In recent years some of the better mainstream films to hit theaters have been animated films. While a large percentage of the film going audience refuses to acknowledge animated films as they are deemed “children’s movies,” for some reason they are better at exploring complex social themes than high budget action films that are meant for a more mature audience. One of the better films that personifies this idea is The Lego Movie which throughout the course of its narrative explains to the audience the pitfalls of not being your own person, the dangers of an authoritarian government, and the importance of interacting with your child. By weaving these complex themes with simple to follow narratives that have an added layer of more intelligent humor, both older and younger audiences are able to find enjoyment from the film. After following this concept so well in The Lego Movie, The Lego Batman Movie, which features the legalized version of batman from the previous film, was expected to continue the critical and commercial success of the new Lego franchise. While at times The Lego Batman Movie does provide the audience with some interesting cross franchise plot elements and self-aware comedy, largely the film is weighed down by childish elements.
When looking at The Lego Movie one of the reasons that it was able to appeal to adult audiences was because of the more mature sense of humor that was prevalent throughout the film. While the film at its core was still light hearted and something that a child of any age could laugh at, there were still subtle comments film that perked the ears of adult audiences. Some of the humor in reference did find its way to The Lego Batman Movie, most notably the self-references to the DC Cinematic Universe. By adding self aware humor, the film is able to grab the attention of comic book fans by providing them with a space where a form of their favorite character can speak to them directly about some of the absurdities of the Batman universe without it effecting the “real” story of Batman. However the issue with The Lego Batman Movie is that these jokes were surrounded by dozens of other jokes that are meant to appeal to the younger fan base. While The Lego Movie was constructed to appeal to multiple audiences, The Lego Batman Movie instead is primarily a children’s film that provides just enough mature material to show adult audiences that they did not forget about them. While this is routine for animated films, and was definitely the route the filmmakers intended to take, it is what stopped the film from being as enjoyable as The Lego Movie.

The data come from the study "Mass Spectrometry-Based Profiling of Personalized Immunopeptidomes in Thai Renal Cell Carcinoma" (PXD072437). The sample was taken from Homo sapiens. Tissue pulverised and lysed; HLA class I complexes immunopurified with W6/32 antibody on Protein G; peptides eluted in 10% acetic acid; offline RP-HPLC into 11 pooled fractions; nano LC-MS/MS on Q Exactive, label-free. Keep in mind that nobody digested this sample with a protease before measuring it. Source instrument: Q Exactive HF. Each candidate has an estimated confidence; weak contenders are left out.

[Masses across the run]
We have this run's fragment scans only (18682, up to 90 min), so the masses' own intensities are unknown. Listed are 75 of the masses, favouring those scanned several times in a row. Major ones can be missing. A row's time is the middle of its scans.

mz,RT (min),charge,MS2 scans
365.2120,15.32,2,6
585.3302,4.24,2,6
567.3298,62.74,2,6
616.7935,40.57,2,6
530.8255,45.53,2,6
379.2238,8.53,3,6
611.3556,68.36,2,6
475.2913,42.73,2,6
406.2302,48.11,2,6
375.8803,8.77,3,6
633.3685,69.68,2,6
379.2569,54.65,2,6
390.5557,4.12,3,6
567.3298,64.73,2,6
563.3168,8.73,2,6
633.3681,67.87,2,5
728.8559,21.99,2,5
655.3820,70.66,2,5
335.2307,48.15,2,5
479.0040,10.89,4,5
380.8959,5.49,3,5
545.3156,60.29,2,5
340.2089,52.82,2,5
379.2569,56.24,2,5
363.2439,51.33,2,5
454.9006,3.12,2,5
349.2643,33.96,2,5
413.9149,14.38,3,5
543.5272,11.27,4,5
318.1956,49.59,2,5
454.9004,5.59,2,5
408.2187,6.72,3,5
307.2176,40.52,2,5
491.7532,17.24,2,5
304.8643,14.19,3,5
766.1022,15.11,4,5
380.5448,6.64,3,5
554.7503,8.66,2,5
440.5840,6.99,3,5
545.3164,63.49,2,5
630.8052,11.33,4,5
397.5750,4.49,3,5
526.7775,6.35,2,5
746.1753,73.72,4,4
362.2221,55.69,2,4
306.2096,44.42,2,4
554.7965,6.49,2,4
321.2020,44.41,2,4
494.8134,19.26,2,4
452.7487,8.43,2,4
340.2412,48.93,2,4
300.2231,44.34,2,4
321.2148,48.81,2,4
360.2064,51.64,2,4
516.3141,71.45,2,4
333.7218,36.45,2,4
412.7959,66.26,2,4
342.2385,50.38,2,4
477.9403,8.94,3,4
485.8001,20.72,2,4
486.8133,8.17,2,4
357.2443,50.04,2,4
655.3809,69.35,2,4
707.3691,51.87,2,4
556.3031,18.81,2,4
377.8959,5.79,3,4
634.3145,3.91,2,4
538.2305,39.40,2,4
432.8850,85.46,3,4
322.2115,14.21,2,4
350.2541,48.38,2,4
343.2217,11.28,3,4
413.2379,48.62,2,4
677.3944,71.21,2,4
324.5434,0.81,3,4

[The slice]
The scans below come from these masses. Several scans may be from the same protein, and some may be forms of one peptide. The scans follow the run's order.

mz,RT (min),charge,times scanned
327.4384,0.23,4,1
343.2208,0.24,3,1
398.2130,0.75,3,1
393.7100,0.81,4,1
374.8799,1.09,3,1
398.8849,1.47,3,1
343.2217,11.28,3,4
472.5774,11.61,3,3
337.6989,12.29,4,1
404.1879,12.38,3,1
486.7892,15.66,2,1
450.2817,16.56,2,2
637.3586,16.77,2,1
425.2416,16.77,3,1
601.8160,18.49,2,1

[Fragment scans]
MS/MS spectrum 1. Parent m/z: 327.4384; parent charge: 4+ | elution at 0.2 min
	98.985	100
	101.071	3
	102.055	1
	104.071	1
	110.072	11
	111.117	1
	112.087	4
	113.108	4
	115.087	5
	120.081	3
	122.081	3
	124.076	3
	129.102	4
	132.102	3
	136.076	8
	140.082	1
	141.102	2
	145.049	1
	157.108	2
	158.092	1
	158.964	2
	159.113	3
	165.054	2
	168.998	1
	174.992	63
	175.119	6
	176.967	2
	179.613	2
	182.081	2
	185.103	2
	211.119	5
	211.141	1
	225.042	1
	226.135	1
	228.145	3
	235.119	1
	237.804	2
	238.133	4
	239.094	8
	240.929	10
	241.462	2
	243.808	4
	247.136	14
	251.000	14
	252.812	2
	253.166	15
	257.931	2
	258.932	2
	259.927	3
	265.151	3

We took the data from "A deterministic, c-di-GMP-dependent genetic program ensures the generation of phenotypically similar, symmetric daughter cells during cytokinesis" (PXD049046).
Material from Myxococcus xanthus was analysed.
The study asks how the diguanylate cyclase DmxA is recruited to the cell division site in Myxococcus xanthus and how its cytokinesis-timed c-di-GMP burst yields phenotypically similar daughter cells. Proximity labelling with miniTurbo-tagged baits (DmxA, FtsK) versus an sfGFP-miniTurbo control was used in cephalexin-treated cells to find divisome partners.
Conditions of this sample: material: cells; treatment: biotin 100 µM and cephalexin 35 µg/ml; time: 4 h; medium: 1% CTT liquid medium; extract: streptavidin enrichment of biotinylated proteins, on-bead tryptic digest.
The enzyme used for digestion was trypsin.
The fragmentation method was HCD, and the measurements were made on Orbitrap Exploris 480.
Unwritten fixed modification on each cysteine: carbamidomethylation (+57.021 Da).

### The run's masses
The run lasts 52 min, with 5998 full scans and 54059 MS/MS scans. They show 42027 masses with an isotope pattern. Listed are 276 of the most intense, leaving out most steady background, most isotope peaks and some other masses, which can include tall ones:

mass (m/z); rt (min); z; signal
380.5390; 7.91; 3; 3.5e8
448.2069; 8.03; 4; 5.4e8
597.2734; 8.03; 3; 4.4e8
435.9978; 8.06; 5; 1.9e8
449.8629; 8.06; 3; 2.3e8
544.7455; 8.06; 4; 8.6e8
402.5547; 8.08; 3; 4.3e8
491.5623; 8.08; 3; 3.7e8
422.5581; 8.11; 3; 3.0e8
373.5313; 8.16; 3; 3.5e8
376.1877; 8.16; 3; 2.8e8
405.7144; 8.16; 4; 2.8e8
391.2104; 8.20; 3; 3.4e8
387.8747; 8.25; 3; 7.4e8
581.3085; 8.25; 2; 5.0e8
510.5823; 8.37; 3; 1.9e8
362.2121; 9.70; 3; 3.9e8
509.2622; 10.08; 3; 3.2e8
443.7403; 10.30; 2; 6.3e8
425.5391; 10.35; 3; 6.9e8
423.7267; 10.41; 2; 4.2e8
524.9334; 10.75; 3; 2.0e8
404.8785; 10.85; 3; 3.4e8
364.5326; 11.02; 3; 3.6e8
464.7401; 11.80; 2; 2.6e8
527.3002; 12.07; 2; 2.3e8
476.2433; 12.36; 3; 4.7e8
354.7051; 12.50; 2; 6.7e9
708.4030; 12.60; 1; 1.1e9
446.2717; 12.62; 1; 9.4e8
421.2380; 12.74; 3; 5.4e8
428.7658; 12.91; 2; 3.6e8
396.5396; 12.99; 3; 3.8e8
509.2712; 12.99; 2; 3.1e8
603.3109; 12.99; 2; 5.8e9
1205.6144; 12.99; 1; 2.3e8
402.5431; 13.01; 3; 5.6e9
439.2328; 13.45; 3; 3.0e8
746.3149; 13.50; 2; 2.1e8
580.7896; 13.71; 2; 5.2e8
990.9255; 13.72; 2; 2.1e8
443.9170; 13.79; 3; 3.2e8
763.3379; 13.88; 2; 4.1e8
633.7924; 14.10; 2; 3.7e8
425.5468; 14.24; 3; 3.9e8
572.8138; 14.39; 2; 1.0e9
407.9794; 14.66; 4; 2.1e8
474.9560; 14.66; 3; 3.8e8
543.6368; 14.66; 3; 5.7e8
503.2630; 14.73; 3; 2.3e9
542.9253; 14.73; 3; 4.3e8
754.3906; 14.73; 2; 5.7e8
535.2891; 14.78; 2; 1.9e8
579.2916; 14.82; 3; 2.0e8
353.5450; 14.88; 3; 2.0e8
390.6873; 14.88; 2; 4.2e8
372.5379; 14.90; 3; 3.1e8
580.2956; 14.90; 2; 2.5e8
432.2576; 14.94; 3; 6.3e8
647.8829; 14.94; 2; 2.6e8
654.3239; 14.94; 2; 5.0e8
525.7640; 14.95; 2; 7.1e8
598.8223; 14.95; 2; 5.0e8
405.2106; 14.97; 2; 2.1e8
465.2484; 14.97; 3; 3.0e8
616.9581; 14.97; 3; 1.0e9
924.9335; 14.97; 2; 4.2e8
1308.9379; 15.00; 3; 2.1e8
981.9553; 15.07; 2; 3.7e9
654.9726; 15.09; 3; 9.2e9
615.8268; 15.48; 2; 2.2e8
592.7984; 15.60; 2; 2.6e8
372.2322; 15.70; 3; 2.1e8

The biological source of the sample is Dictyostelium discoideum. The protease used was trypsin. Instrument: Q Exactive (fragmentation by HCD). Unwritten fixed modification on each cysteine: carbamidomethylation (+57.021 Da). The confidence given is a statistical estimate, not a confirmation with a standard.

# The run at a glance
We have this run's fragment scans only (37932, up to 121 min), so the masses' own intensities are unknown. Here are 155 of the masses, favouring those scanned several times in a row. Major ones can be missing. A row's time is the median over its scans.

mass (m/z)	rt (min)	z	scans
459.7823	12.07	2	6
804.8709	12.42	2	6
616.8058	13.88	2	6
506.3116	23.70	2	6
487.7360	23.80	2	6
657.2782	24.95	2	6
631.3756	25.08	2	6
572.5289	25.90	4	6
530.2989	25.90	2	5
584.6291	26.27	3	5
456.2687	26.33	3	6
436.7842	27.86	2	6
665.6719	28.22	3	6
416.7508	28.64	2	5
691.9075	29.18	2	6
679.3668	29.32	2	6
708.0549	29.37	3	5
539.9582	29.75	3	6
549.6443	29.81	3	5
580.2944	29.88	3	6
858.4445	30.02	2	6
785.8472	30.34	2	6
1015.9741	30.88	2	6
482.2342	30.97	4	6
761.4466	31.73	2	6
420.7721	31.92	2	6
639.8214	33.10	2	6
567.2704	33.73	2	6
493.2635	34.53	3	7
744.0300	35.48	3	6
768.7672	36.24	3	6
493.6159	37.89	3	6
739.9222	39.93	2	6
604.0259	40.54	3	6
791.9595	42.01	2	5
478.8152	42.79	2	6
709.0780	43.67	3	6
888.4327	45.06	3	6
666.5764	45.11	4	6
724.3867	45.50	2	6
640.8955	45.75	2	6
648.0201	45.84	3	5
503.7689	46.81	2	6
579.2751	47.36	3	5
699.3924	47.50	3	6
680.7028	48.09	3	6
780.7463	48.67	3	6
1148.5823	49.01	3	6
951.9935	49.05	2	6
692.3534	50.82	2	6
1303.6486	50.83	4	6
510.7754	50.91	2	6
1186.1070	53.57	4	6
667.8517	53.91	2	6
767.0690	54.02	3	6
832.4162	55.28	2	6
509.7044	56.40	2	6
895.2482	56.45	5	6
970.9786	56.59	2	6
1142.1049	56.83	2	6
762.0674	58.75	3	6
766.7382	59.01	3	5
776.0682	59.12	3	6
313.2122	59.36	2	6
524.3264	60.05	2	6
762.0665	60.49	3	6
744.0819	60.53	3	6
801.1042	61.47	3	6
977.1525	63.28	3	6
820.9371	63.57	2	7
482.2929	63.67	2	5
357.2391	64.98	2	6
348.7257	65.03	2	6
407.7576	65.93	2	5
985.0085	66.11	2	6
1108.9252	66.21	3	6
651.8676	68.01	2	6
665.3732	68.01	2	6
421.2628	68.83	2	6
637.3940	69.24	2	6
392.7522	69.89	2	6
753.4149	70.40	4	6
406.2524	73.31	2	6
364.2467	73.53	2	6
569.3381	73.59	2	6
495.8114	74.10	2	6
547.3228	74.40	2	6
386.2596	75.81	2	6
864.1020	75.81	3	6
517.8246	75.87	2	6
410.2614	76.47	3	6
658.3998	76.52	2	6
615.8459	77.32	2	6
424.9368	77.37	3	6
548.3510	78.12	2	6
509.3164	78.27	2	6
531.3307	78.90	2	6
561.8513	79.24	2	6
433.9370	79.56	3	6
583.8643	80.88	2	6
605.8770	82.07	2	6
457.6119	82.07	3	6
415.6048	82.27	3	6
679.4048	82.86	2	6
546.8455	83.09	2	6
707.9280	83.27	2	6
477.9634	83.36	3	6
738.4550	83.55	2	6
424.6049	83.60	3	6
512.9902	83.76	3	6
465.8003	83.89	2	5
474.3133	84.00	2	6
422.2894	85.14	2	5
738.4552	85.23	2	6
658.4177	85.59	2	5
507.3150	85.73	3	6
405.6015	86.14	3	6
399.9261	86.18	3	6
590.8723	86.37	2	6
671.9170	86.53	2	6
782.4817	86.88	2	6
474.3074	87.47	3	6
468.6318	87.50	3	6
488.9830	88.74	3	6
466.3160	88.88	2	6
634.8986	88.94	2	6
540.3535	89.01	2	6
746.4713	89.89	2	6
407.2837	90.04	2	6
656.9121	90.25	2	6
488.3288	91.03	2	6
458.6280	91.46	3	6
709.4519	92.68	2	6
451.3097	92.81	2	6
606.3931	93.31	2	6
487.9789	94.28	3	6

While the film failed to capitalize on the humor of The Lego Movie, it did take note and improve upon how the original film was able to integrate the Lego versions of different franchises into one narrative. Any person that has ever seen a film has wondered at one point or another what would happen if a character from one franchise met another. In most cases, audience members will never actually get to see these fantasies except in their imagination due to it not making sense plot wise or because of legal reasons. As a child this was one of the reasons why I enjoyed Who Framed Roger Rabbit? so much as audiences were finally able to see Mickey Mouse interact with Bugs Bunny. Much like this, The Lego Movie had brief moments where characters from The Justice League and Star Wars were able to interact with one another. In The Lego Batman Movie, the filmmakers took this a step further and instead had the film’s central conflict revolve around villains from several film franchises such as Lord of the Rings and Harry Potter teaming up with the Joker. By showcasing the characters in this way, the plot becomes much more interesting than it typically would. By having previously established characters in the film, elements from other classic films are quickly introduced into the film without the need of backstory, as the audience is able to fill in the blanks since they are familiar with the other franchises. Because of this added element the film’s plot quickly goes from being forgettable to fulfilling several cinematic fantasies and giving the audience something to remember.
At a time when animated films are pushing the envelope of mainstream cinema, The Lego Batman Movie decides to go the traditional route and cater to a younger audience. While you cannot be upset for a film for catering to its intended audience, after the critical success of the previous film in the franchise it’s a tad disheartening. Luckily, the film does not strip itself of every element that made The Lego Movie so enjoyable and allows the audience to indulge in their cross franchise fantasies. As a result, The Lego Batman Movie is by all means not a bad film as it delivers in some aspects, but it is definitely one that is meant for a younger audience. Therefore Celluloid Cinema awards The Lego Batman Movie 3 out of 5 Reels.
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